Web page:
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Thomas Quine, Flickr // CC BY 2.0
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Take a Peek Inside One of Berlin's Strangest Museums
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Thomas Quine, Flickr // CC BY 2.0

Vlad Korneev is a man with an obsession. He's spent years collecting technical and industrial objects from the last century—think iron lungs, World War II gas masks, 1930s fans, and vintage medical prostheses. At his Designpanoptikum in Berlin, which bills itself (accurately) as a "surreal museum of industrial objects," Korneev arranges his collection in fascinating, if disturbing, assemblages. (Atlas Obscura warns that it's "half design museum, half horror house of imagination.") Recently, the Midnight Archive caught up with Vlad for a special tour and some insight into the question visitors inevitably ask—"but what is it, really?" You can watch the full video below.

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Courtesy of Nikon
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Microscopic Videos Provide a Rare Close-Up Glimpse of the Natural World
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Courtesy of Nikon

Nature’s wonders aren’t always visible to the naked eye. To celebrate the miniature realm, Nikon’s Small World in Motion digital video competition awards prizes to the most stunning microscopic moving images, as filmed and submitted by photographers and scientists. The winners of the seventh annual competition were just announced on September 21—and you can check out the top submissions below.

FIRST PRIZE

Daniel von Wangenheim, a biologist at the Institute of Science and Technology Austria, took first place with a time-lapse video of thale cress root growth. For the uninitiated, thale cress—known to scientists as Arabidopsis thalianais a small flowering plant, considered by many to be a weed. Plant and genetics researchers like thale cress because of its fast growth cycle, abundant seed production, ability to pollinate itself, and wild genes, which haven’t been subjected to breeding and artificial selection.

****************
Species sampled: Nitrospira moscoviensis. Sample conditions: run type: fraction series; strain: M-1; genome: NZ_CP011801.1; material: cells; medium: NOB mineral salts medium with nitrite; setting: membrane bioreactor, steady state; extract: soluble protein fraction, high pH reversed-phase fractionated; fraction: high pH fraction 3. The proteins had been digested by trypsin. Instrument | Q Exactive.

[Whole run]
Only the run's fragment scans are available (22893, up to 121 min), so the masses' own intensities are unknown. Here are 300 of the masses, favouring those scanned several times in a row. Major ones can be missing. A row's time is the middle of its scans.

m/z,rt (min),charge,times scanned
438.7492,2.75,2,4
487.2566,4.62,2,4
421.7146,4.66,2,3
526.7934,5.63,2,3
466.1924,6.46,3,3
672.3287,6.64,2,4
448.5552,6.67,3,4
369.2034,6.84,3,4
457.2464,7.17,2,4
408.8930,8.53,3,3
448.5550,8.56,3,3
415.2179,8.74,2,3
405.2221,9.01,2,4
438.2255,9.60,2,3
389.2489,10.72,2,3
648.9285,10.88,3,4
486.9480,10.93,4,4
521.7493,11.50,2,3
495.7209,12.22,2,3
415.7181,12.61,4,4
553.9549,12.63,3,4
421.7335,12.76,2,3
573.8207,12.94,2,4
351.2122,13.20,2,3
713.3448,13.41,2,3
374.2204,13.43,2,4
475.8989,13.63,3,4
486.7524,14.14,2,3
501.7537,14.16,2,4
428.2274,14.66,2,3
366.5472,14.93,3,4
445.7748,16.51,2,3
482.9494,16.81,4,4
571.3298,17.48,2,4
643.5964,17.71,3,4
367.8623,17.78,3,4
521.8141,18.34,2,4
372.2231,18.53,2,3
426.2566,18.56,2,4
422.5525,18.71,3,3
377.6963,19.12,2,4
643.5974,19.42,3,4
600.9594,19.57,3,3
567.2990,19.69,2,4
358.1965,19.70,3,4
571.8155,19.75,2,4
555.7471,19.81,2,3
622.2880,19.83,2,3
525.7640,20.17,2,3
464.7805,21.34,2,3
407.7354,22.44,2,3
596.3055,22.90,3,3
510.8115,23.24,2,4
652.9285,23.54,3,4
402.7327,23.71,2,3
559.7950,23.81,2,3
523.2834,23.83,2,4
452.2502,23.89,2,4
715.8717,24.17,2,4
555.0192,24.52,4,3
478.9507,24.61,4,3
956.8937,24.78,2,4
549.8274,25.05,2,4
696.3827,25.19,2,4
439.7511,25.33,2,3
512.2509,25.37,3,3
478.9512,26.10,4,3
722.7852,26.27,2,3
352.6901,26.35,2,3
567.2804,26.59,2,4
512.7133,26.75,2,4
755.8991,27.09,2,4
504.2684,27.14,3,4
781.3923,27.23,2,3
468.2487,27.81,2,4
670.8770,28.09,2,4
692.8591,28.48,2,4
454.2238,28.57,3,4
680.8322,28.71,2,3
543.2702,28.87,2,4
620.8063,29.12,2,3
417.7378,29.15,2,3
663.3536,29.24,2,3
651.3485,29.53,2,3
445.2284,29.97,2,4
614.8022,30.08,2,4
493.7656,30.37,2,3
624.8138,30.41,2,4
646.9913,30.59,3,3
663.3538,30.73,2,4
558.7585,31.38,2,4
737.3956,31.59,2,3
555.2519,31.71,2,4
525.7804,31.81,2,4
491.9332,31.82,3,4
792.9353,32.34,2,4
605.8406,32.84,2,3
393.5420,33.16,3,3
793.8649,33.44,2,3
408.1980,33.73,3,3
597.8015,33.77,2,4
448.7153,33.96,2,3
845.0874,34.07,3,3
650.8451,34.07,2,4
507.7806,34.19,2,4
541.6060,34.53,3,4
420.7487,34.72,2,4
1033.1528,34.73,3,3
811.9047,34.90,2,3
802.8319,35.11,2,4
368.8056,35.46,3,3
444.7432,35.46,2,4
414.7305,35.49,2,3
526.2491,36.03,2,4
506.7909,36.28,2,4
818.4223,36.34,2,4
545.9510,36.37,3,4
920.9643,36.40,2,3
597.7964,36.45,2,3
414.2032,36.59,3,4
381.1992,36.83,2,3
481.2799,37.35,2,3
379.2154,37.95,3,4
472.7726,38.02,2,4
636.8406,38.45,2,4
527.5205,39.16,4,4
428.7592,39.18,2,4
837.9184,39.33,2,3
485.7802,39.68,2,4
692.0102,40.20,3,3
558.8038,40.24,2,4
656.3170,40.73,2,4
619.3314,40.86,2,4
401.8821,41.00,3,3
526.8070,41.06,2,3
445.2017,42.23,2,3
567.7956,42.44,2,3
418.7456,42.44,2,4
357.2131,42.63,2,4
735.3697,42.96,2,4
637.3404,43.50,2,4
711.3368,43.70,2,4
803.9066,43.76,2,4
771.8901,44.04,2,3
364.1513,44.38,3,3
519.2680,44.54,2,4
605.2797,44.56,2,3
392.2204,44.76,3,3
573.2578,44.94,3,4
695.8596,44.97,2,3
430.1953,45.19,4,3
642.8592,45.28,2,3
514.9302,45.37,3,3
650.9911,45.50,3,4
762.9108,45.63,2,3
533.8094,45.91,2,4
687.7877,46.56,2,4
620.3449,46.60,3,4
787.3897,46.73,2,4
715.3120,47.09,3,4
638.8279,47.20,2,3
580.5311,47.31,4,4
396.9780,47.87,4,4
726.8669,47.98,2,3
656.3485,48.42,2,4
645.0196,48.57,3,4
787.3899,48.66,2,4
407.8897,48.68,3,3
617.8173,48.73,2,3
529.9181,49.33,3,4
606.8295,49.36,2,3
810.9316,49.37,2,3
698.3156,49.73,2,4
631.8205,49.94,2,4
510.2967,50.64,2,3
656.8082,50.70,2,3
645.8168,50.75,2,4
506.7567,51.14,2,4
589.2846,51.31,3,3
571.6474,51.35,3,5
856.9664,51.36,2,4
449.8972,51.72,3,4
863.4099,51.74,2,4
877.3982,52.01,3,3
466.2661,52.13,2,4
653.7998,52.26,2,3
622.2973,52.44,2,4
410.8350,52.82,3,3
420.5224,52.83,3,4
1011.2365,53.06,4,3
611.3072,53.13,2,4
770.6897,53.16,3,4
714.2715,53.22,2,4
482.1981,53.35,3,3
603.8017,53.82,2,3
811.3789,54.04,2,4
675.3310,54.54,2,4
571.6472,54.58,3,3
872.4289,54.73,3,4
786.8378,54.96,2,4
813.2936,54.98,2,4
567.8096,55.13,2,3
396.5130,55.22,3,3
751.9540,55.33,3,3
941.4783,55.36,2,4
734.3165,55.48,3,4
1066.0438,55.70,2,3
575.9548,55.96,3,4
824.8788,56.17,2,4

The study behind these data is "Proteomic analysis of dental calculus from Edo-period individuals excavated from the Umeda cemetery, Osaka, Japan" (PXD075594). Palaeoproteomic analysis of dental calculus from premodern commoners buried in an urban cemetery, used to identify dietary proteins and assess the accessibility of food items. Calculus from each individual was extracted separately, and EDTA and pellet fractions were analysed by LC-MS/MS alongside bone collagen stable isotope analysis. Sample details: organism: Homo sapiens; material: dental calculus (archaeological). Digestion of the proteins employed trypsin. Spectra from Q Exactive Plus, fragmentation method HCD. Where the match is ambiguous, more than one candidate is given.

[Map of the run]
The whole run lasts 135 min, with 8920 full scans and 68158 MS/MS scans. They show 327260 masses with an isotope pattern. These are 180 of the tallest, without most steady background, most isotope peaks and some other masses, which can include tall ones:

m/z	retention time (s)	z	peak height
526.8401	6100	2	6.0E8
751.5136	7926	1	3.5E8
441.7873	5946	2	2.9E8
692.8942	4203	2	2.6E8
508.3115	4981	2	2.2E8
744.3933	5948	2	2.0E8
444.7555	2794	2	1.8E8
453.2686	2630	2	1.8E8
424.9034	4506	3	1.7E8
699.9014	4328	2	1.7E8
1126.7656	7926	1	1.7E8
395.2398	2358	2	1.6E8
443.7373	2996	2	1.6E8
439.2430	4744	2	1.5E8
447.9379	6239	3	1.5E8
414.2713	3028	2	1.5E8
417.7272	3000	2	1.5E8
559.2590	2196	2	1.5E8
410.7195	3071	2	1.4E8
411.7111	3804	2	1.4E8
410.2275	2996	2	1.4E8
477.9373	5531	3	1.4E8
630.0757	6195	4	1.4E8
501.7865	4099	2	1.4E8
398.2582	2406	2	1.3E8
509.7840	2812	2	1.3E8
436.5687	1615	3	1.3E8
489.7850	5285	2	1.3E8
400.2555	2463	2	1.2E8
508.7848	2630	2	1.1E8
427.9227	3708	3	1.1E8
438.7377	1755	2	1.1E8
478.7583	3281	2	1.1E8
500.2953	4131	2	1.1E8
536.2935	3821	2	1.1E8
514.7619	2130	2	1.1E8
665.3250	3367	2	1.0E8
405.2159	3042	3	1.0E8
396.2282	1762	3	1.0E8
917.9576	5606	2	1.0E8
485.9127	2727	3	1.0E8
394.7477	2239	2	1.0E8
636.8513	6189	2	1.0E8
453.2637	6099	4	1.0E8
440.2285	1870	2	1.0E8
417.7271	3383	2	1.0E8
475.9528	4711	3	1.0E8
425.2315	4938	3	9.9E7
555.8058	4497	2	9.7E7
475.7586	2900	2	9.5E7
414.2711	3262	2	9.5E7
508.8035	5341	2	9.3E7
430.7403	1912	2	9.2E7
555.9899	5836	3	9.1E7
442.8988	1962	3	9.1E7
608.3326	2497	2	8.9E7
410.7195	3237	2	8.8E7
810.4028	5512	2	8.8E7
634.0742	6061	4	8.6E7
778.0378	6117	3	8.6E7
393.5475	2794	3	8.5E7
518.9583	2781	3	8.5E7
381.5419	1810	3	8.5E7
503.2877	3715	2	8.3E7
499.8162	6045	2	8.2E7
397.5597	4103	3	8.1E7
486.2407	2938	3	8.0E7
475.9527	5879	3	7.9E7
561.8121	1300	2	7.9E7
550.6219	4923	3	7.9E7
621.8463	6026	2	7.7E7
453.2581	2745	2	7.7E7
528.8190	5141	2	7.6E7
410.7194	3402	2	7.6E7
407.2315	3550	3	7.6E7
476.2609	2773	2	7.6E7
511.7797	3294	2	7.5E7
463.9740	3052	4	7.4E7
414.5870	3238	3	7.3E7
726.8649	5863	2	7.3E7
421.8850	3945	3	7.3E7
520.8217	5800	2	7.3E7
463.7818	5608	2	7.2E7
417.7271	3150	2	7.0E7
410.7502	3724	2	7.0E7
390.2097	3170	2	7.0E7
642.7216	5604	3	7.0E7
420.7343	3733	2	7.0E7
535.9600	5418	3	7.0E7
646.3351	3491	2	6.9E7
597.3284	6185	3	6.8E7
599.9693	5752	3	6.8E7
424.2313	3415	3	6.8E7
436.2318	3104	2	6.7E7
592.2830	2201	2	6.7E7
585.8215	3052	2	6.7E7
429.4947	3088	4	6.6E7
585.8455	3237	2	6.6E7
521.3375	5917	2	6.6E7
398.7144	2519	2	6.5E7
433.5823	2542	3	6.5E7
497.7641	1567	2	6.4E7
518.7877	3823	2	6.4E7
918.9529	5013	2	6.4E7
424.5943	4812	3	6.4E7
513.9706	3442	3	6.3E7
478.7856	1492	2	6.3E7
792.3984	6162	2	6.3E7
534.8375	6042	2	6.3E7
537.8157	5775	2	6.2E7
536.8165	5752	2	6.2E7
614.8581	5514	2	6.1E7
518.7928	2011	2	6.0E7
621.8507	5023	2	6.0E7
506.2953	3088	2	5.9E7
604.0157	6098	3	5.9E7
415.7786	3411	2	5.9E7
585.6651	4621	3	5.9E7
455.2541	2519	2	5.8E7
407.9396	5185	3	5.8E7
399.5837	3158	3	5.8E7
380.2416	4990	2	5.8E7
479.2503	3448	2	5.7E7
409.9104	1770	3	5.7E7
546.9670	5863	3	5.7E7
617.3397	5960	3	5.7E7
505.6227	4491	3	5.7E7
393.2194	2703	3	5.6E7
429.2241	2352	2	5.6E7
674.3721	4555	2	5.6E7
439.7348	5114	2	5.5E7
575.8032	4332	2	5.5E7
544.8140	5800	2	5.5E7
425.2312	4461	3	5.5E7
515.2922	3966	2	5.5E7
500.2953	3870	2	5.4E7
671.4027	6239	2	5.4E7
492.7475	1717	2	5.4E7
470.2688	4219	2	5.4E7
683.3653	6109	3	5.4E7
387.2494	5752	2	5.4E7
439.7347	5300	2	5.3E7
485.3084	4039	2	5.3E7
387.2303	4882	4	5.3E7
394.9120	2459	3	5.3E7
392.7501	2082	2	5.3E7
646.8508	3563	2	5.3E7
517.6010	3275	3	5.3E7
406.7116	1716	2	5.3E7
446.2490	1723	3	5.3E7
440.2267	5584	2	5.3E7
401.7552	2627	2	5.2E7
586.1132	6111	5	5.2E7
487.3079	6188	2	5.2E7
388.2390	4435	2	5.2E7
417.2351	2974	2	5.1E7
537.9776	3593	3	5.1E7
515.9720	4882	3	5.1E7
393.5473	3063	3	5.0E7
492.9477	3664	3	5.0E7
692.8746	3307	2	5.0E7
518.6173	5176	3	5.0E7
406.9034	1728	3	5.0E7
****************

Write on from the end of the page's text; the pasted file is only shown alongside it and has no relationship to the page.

Von Wangenheim’s footage condenses 17 hours of root tip growth into just 10 seconds. Magnified with a confocal microscope, the root appears neon green and pink—but von Wangenheim’s work shouldn’t be appreciated only for its aesthetics, he explains in a Nikon news release.

"Once we have a better understanding of the behavior of plant roots and its underlying mechanisms, we can help them grow deeper into the soil to reach water, or defy gravity in upper areas of the soil to adjust their root branching angle to areas with richer nutrients," said von Wangenheim, who studies how plants perceive and respond to gravity. "One step further, this could finally help to successfully grow plants under microgravity conditions in outer space—to provide food for astronauts in long-lasting missions."

SECOND PRIZE

Second place went to Tsutomu Tomita and Shun Miyazaki, both seasoned micro-photographers. They used a stereomicroscope to create a time-lapse video of a sweating fingertip, resulting in footage that’s both mesmerizing and gross.

To prompt the scene, "Tomita created tension amongst the subjects by showing them a video of daredevils climbing to the top of a skyscraper," according to Nikon. "Sweating is a common part of daily life, but being able to see it at a microscopic level is equal parts enlightening and cringe-worthy."

THIRD PRIZE

Third prize was awarded to Satoshi Nishimura, a professor from Japan’s Jichi Medical University who’s also a photography hobbyist. He filmed leukocyte accumulations and platelet aggregations in injured mouse cells. The rainbow-hued video "provides a rare look at how the body reacts to a puncture wound and begins the healing process by creating a blood clot," Nikon said.

To view the complete list of winners, visit Nikon’s website.